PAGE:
In an attempt to resolve the moral, legal and social discordance presented by the bodies of sexually ambiguous patients, clinicians have tried to identify the key biological signifier for sex through close inspection of the intersexed body. Following a century of anatomical investigation increasingly complex interpretations of sex were produced but none that could resolve the issue of intersex ambiguity (Dreger 1999, Fausto-Sterling 2000). Given that our culture operates in accordance with a two-sex model this lack of clear definition between the sexes threatened the authenticity of this model on which many social structures depend (Fausto-Sterling 2000). During the 1950’s a psychologist Dr. John Money presented a resolution to this problem. By arguing that gender is learned through socialisation rather than biologically innate, Money took the body out of the equation. He argued that as long as the appearance of the genitalia was in accordance with the assigned gender, parents would unambiguously rear their child in the appropriate gender role. In order to ensure that the child develop a healthy gender identity Money advocated surgical ‘correction’ of ambiguous genitalia, hormone therapy and the elimination of any gender ambiguous terms in dealing with intersexed patients or their parents (Money et al. 1972). For forty years Money’s intersex treatment model was practiced throughout the West rendering intersex almost totally culturally invisible (www.isna.org, Kessler 1998). However the collapse of his most influential case study (Diamond et al.1997a) and the emergence of a highly critical intersex patient advocacy movement has, in the last decade, brought about a crisis within this medical field sparking a heated debate on how best to treat intersexed patients (Harper 2007, Preves 2005, Diamond et al. 1997b, Sytsma 2006, Dreger 1999).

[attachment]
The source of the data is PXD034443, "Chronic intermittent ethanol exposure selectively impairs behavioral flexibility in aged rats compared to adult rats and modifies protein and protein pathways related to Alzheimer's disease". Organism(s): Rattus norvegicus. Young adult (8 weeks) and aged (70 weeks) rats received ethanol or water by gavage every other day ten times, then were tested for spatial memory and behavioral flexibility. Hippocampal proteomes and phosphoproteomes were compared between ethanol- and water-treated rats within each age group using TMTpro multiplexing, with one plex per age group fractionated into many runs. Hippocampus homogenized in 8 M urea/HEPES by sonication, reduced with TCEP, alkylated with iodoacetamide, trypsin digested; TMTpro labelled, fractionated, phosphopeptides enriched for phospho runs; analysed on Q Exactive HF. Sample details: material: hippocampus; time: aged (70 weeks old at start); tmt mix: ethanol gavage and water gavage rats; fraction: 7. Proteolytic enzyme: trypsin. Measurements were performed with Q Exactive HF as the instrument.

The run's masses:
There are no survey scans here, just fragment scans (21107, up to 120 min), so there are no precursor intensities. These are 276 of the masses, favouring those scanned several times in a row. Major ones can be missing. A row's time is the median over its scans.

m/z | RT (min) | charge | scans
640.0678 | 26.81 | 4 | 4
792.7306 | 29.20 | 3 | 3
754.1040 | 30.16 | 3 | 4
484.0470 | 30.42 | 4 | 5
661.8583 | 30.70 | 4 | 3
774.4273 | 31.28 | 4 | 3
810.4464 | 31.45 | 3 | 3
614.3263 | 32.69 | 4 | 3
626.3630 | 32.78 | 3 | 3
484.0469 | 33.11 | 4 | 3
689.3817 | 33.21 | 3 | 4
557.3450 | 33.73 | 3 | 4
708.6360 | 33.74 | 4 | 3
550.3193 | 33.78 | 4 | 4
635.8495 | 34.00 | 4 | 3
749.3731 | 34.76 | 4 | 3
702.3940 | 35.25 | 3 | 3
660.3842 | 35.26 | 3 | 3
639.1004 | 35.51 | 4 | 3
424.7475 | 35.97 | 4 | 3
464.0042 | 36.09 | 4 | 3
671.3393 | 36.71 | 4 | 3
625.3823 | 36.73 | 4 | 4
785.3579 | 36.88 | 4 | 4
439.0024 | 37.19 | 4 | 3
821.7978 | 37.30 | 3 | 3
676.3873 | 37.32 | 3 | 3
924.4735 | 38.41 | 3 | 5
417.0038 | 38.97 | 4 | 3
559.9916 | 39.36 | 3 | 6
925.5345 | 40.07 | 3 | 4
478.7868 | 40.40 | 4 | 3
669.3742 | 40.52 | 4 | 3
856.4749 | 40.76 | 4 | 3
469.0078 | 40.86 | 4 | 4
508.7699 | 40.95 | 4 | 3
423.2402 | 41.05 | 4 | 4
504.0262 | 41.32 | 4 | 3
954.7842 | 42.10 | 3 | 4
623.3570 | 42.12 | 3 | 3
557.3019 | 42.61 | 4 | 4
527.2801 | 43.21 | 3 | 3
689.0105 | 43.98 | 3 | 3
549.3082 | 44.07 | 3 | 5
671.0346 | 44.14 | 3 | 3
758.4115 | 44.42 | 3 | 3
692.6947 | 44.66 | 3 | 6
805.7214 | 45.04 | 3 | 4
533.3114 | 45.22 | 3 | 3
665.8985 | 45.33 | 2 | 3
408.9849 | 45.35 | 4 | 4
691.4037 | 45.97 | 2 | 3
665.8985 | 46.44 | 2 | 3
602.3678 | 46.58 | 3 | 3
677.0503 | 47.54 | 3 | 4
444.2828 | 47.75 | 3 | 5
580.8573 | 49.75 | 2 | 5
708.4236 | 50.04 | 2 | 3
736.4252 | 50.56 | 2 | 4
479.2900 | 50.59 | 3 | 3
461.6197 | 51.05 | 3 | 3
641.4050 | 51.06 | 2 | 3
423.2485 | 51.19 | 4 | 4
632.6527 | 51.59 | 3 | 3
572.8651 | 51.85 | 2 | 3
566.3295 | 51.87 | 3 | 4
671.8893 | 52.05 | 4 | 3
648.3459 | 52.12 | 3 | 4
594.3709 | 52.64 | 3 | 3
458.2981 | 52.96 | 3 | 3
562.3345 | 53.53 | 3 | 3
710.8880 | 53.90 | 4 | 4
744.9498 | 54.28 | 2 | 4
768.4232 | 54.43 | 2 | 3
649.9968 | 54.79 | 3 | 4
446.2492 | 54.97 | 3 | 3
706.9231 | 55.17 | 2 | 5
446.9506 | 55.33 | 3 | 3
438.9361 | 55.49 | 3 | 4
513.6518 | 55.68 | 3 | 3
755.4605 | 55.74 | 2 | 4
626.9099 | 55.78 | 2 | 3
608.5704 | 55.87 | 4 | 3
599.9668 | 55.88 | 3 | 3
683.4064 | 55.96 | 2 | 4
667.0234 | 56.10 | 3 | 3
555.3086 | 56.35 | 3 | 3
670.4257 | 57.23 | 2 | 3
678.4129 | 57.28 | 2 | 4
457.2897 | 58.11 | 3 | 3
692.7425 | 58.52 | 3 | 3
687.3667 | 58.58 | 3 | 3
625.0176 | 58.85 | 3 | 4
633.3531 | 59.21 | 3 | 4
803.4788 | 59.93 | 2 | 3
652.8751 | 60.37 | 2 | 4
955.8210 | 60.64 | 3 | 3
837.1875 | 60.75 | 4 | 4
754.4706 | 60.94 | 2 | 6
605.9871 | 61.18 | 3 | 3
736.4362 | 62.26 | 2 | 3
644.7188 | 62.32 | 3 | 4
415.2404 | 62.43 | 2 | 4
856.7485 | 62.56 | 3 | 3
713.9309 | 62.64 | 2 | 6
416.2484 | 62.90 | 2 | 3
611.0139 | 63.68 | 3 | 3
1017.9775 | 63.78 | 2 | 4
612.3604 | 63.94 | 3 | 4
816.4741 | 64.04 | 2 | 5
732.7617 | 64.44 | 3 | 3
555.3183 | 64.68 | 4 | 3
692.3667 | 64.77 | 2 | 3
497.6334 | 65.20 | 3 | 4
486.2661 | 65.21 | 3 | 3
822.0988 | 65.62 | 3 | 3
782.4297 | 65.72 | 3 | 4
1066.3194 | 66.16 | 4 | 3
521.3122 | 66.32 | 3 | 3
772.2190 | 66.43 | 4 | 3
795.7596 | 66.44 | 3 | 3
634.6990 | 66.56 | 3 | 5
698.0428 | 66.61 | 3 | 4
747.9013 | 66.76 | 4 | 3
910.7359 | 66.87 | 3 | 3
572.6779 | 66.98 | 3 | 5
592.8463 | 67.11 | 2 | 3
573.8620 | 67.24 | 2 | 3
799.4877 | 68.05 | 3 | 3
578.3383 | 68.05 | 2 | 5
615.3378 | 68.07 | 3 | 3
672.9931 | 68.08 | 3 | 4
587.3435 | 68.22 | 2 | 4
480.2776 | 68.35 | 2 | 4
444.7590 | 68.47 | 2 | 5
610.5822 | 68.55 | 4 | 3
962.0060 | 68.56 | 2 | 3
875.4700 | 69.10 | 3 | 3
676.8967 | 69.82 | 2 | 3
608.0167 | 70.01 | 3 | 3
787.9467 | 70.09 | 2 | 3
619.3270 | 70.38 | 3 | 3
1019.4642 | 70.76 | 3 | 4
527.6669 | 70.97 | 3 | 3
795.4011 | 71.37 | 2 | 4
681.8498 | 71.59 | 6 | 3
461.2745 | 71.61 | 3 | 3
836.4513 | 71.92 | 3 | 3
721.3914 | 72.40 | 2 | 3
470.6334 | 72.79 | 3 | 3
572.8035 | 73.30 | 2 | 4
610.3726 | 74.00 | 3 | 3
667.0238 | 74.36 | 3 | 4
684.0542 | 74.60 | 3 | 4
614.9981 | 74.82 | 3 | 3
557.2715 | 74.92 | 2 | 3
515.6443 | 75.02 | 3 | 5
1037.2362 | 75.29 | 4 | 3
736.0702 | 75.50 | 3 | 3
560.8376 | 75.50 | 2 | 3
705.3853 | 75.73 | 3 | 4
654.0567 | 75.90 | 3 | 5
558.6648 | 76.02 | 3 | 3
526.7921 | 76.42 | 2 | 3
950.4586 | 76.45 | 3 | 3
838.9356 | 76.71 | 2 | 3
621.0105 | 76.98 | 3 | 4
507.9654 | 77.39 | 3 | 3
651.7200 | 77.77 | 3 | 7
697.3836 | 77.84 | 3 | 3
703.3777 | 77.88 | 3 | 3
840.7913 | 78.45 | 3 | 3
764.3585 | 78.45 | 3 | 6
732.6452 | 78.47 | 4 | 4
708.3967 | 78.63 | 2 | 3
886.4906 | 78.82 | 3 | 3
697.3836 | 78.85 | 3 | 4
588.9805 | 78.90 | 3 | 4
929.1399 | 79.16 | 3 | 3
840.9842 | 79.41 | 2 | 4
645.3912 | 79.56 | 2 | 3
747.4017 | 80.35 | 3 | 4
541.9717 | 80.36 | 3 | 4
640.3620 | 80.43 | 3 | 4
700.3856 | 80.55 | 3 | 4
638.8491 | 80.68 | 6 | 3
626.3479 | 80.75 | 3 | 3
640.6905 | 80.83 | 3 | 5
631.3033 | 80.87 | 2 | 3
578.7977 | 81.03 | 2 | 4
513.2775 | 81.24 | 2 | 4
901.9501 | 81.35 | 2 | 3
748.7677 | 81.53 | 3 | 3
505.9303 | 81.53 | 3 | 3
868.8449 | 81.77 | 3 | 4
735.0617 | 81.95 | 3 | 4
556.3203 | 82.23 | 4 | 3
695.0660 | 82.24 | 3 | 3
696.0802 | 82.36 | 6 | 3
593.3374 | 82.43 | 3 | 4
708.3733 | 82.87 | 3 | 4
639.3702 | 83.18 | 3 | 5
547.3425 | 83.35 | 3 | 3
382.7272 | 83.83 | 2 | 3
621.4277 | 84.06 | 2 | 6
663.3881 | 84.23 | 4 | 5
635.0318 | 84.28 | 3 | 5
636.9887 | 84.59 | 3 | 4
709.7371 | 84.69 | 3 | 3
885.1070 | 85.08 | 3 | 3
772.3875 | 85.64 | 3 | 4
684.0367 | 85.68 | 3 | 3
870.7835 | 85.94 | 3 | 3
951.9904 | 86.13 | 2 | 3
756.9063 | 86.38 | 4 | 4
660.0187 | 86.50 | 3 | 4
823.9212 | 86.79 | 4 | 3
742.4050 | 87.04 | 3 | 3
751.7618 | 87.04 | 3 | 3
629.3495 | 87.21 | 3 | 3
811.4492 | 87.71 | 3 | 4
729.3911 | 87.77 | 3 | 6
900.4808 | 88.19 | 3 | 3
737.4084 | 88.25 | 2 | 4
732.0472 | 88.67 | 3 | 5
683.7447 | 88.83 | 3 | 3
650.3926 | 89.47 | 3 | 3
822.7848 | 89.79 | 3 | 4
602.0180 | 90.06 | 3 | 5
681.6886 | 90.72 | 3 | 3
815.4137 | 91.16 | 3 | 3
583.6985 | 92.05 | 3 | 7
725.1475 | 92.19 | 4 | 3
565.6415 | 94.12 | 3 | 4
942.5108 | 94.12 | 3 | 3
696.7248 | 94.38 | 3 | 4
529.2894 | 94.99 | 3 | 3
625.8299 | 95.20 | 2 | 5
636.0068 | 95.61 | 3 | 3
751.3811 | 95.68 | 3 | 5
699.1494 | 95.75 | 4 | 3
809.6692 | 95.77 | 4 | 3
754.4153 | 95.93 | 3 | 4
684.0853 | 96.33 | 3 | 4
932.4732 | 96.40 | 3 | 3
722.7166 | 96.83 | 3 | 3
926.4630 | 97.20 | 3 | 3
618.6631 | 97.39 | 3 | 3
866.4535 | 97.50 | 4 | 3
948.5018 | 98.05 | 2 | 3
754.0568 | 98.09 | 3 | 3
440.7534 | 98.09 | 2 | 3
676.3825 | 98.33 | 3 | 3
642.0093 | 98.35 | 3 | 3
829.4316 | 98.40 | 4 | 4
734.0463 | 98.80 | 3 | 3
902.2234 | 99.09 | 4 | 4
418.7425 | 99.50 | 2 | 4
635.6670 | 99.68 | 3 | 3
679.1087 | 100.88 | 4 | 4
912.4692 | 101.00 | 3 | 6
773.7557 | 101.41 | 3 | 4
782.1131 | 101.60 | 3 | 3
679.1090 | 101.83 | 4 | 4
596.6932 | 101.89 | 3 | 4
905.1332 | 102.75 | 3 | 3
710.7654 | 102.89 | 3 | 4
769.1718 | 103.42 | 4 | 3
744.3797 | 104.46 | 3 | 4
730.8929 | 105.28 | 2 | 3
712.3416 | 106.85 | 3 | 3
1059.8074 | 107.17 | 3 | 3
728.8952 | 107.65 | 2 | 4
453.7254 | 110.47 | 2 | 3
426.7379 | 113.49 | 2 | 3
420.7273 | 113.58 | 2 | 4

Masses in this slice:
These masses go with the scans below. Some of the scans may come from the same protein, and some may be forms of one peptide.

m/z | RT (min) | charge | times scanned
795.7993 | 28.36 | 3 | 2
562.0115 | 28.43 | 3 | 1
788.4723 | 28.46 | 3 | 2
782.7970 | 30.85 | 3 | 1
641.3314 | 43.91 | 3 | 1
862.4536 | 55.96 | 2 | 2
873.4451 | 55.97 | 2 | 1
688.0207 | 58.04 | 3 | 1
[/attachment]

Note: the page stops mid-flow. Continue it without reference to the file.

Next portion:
Drawing on Foucault’s account of the power structures within society, and Kuhn’s account of scientific paradigms this paper aims to explore sex and intersex within the context of this debate (Foucault 1972, Foucault 1980, Kuhn 1996). In doing so this paper hopes to describe how social practices have evolved in order to eliminate sex variation. Drawing on my current research into the treatment of intersex in Ireland I hope to demonstrate how the cultural invisibility of intersex, coupled with stricter ethical practices, particularly with regard to diagnostic disclosure, are leading clinicians into the very difficult situation of describing their patients’ sex in culturally unintelligible terms. Clinicians appear to be operating across two incompatible paradigms; the social and the biological. The former recognises only two sexes while the latter describes sex as multiplicitous. The close relationship between the body and identity within our culture means by ascribing a diagnosis of intersex, clinicians are reifying gender identities that are culturally meaningless which has a profound effect on their patients.